This is why I often say the tools of -Right Voice for You' are miraculous! Anyone who had known me in my corporate or Red Cross days would find it hard to believe the change in me!
Question: What advice do you have for the 74% of people who have a fear of public speaking?
Fiona Cutts: Here are my top five pieces of advice for you if you're one of the 74% of people who have a fear of public speaking.
1) Fear or excitement?
When you feel nervous or anxious, I suggest asking yourself 'Is this anxiety, or is this excitement?" Often, as children, our parents expect us to be afraid of things which in fact excite us. This can mean that we learn to confuse anxiety or fear with excitement. I often still get that familiar tingling in my body and now I recognise that it is excitement to be sharing what I know with my audience.
2) Handle physical symptoms
Even if you do feel excited rather than terrified, you may still have unwanted physical sensations in your body – hands or even legs shaking, sickness in your stomach. We tend to think that speaking is only about the voice. I see now that it is about the whole body. The body loves to move and a simple way of handling the build up of tension in the body is to stretch or do your favourite exercise routine before you get on stage. And when you are on stage, know that it is fine to move and walk up and down as you are delivering your presentation.
3) Stay present
If you believe you are afraid of public speaking, it's very likely that you would rather not be there giving the talk in the first place and you may find it so hard to be present with your audience that you tend to -zone out'. These two quick strategies can help you to counter that.
The first is to feel your feet on the floor, maybe deliberately having them wider apart, and then to breathe deeply into your abdomen. This makes you grounded and alert. The second is to allow your awareness to expand beyond the audience and beyond the room you are in. This allows you to be present with what is going on in the room, without being overwhelmed by it all.
4) Engage and energise your audience
Often when people give talks, they are either so nervous that they appear -neutral' and scarcely show up at all. This makes it almost impossible for the audience to hear them and engage with them. Or, in an attempt to get over this, people become overly -pushy', which tends to lead to the audience feeling defensive and resistant.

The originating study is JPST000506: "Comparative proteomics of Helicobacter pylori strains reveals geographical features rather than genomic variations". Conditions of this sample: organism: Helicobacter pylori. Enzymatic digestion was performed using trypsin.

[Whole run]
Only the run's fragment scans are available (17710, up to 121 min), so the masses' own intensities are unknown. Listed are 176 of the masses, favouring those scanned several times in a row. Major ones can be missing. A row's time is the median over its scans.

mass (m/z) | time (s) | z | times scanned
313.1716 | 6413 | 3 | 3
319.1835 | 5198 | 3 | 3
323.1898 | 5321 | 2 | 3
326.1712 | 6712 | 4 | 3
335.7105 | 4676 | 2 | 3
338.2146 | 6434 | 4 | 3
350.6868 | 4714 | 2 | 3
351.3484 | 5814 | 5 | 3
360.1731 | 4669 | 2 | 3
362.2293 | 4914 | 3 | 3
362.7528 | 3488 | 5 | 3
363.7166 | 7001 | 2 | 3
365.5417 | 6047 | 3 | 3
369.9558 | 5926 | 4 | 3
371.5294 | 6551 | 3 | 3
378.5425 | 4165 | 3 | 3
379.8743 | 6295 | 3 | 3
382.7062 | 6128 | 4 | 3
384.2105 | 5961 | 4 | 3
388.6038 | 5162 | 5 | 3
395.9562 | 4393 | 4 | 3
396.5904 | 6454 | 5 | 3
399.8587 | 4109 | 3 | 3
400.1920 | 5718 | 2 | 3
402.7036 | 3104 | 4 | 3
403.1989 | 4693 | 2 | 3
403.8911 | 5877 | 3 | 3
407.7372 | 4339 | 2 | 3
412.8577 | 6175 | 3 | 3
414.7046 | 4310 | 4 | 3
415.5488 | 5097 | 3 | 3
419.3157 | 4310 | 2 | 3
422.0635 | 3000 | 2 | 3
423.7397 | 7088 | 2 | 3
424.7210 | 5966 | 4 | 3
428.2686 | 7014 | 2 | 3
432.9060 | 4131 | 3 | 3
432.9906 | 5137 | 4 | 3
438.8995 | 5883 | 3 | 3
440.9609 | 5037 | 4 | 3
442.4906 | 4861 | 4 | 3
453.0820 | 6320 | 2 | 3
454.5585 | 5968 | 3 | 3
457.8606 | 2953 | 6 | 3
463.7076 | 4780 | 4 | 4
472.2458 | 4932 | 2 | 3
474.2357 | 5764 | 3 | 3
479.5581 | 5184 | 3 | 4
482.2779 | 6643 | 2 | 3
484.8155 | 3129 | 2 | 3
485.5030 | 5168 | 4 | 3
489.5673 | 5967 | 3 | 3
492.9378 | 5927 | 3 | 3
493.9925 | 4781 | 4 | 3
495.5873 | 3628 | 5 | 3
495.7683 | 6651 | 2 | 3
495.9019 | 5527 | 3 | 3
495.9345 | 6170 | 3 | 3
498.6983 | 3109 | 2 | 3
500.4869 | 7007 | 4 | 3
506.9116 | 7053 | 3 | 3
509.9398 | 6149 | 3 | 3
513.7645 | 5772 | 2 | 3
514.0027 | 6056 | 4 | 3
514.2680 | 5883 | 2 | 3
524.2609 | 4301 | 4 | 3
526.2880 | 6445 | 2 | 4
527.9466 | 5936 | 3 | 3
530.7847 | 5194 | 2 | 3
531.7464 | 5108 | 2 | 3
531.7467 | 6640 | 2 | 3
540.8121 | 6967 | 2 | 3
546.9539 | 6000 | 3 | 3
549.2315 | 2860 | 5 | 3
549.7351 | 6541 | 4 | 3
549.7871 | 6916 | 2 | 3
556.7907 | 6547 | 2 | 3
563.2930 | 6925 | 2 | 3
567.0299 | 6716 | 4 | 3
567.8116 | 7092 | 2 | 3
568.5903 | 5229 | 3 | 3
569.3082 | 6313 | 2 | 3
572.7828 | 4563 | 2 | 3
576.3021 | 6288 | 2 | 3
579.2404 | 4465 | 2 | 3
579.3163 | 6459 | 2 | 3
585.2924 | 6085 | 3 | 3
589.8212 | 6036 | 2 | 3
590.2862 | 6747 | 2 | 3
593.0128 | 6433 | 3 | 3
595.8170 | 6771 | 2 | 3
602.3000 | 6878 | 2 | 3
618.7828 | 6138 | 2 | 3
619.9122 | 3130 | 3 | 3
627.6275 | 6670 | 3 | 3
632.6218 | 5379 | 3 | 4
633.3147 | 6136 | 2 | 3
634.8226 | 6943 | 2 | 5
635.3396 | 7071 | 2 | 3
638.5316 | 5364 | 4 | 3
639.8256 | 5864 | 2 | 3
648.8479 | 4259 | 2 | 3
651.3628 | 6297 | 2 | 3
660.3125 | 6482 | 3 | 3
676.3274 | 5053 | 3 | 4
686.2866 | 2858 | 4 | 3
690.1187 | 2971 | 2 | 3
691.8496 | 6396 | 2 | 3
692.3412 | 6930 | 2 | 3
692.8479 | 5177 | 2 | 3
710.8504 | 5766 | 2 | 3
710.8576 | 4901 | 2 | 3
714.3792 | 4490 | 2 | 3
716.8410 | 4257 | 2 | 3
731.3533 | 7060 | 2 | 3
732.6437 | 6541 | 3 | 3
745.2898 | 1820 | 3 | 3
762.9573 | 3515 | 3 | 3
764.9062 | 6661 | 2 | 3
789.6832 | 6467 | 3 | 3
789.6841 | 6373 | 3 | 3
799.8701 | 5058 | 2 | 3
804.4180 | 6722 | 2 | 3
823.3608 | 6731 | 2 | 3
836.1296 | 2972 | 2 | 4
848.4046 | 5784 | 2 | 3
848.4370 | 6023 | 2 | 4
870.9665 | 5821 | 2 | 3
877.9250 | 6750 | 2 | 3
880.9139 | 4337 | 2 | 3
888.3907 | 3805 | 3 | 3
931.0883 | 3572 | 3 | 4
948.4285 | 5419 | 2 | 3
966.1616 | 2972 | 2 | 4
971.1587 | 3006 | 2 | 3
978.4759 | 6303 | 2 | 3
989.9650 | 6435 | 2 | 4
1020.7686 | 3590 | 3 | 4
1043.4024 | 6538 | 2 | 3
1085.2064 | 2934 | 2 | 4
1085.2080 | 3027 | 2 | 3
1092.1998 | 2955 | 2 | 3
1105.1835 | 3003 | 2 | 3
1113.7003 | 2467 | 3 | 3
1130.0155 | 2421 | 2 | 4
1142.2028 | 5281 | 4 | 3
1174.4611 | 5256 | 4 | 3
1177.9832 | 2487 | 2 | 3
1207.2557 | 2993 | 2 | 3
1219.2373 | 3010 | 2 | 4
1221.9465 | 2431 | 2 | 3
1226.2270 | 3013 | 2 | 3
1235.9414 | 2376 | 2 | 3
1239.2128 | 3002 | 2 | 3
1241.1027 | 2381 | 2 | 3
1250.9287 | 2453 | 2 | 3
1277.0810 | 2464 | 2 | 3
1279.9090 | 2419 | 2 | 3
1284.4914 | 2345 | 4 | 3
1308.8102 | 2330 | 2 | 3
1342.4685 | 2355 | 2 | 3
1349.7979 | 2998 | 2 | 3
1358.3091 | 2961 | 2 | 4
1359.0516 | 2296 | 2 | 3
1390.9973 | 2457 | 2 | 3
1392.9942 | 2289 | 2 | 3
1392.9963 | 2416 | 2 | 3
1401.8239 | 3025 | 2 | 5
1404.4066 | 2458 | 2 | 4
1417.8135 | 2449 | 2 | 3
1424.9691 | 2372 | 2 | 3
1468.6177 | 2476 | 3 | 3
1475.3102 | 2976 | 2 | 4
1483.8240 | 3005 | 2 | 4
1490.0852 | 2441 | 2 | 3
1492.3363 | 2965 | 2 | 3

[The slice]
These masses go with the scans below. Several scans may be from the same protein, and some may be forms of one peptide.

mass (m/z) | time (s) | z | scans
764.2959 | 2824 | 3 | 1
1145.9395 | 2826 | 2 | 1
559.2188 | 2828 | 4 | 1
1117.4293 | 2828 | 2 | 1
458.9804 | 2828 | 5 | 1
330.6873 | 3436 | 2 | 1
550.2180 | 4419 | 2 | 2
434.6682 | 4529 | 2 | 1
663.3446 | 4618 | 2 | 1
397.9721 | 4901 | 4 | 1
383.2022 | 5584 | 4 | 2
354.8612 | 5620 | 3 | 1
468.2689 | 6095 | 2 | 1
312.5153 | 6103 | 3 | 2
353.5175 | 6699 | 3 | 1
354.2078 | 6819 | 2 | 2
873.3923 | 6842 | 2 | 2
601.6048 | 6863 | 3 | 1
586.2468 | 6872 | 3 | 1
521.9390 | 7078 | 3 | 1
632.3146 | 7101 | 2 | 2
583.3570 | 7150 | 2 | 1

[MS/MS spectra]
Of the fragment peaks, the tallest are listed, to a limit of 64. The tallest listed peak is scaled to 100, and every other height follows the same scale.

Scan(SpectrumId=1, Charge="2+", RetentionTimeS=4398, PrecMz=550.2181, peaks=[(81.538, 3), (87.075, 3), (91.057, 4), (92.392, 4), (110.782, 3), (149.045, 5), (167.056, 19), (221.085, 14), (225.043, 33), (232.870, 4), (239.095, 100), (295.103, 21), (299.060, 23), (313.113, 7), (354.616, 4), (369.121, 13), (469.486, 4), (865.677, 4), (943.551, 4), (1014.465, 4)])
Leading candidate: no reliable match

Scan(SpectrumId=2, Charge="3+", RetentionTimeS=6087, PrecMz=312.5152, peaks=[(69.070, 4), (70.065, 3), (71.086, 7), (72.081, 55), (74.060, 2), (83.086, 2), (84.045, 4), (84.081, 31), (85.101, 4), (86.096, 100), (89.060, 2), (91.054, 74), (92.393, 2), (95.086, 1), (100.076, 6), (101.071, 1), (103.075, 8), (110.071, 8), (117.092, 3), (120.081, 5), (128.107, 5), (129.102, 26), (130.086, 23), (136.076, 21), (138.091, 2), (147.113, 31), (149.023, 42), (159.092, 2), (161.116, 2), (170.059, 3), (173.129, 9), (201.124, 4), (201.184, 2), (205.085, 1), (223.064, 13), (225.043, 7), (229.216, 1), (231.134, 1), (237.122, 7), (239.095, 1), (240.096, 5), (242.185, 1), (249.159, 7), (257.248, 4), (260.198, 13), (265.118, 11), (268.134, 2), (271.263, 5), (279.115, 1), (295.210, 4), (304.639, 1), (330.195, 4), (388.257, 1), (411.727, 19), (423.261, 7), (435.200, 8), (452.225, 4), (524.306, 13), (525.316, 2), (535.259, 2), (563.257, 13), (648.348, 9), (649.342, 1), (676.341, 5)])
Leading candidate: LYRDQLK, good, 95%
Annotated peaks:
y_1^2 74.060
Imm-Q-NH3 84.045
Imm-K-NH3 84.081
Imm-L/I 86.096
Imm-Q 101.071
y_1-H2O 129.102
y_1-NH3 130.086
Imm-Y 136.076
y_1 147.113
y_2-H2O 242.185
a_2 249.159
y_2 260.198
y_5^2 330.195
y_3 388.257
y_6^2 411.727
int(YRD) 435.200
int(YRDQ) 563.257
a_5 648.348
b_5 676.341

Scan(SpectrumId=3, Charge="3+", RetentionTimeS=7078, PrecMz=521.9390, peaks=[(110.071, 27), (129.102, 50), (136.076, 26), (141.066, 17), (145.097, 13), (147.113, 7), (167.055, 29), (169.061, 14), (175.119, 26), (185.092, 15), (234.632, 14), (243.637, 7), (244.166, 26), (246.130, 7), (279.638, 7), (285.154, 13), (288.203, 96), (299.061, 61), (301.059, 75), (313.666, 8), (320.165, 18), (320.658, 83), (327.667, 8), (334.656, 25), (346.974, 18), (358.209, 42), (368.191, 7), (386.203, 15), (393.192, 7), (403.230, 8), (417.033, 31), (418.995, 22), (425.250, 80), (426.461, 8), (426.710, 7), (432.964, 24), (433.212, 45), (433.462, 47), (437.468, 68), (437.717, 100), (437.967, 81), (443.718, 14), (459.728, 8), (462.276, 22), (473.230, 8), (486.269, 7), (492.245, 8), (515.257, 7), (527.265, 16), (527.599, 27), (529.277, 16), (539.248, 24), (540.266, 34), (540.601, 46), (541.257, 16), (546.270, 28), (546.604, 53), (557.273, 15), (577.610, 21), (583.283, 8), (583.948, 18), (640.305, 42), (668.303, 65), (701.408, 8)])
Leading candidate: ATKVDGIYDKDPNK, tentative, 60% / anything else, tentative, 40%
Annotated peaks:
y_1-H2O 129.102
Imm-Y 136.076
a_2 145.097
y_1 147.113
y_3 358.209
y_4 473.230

There is an alternative, which is much more compelling and interesting to your audience. It is where you -pull energy'. By this I mean that you imagine an energetic connection coming from behind your audience, through your audience, to you and through you. This has the effect of making your audience feel included, engaged, alert and often enthusiastic about what you are saying.
If this sounds mysterious or strange to you, it's actually something that a lot of great entertainers and speakers do very naturally. For you, it's a skill you can learn and develop.
5) Speak to your specific audience
It is a given that you are well prepared for your talk. You have researched your topic and are clear on what you would like to say so I won't say more about that.
However, you have so many choices on how to present your information: which parts to include, which parts to exclude. If you struggle with those details, I suggest you ask these simple questions as you are preparing your talk: 'What would be engaging and interesting to this audience? What can this audience hear?"
Asking these questions will mean that you begin to get some pointers as to which direction to go in, which words to use, which parts to leave out and which to keep in.
Question: How can Right Voice For You help Australians?
Fiona Cutts: -Right Voice for You' can help Australians become more confident with everything that relates to the voice. This can be public speaking, as we have seen here. It can also be singing, contributing to business meetings, communicating effectively with your partner or performing on stage.
I use the word confidence, as it is one we can all relate to but it actually goes beyond this. What I've learned from my own personal experiences and from facilitating this class multiple times with many different kinds of people, is that -Right Voice for You' allows you to be yourself and let your true self shine.
During a -Right Voice for You' class, the ways we think we have to be in front of people are invited to release, as are our habitual tendencies to shrink or hide. As we let go of the need to be perfect, we allow ourselves to show up. When we are actually being us, without the force, effort and pretence, a kind of magic occurs. We start to enjoy ourselves and the audience responds and is really engaged with us and what we are saying.
Beyond the class, I see all of this reflected in people's lives, both professionally and personally. People have increased confidence, they are more present in their lives and everything starts to expand and grow for them.
Question: What are your top tips for beating a fear of public speaking?
Fiona Cutts: Reject the need to be perfect: 'There is no need to be -right'. If you didn't have to get it right, if you didn't have to be perfect, how would it be?"
Keep the focus on yourself: 'Focus on what you are saying. Don't worry about what the audience is thinking about what you are saying."
Be playful: 'I had unconsciously decided that presentations were supposed to be serious. But, just before that first experience of confident speaking, I had been laughing and relaxed and I carried that fun energy and intent into the presentation."
Stay connected with the audience. 'When you are in panic mode, it's easy to turn inwards and hyper-focus on your fear and your reactions to that fear. Maintaining an emotional and energetic connection with the people around you stops you from withdrawing into yourself."
Interview by Brooke Hunter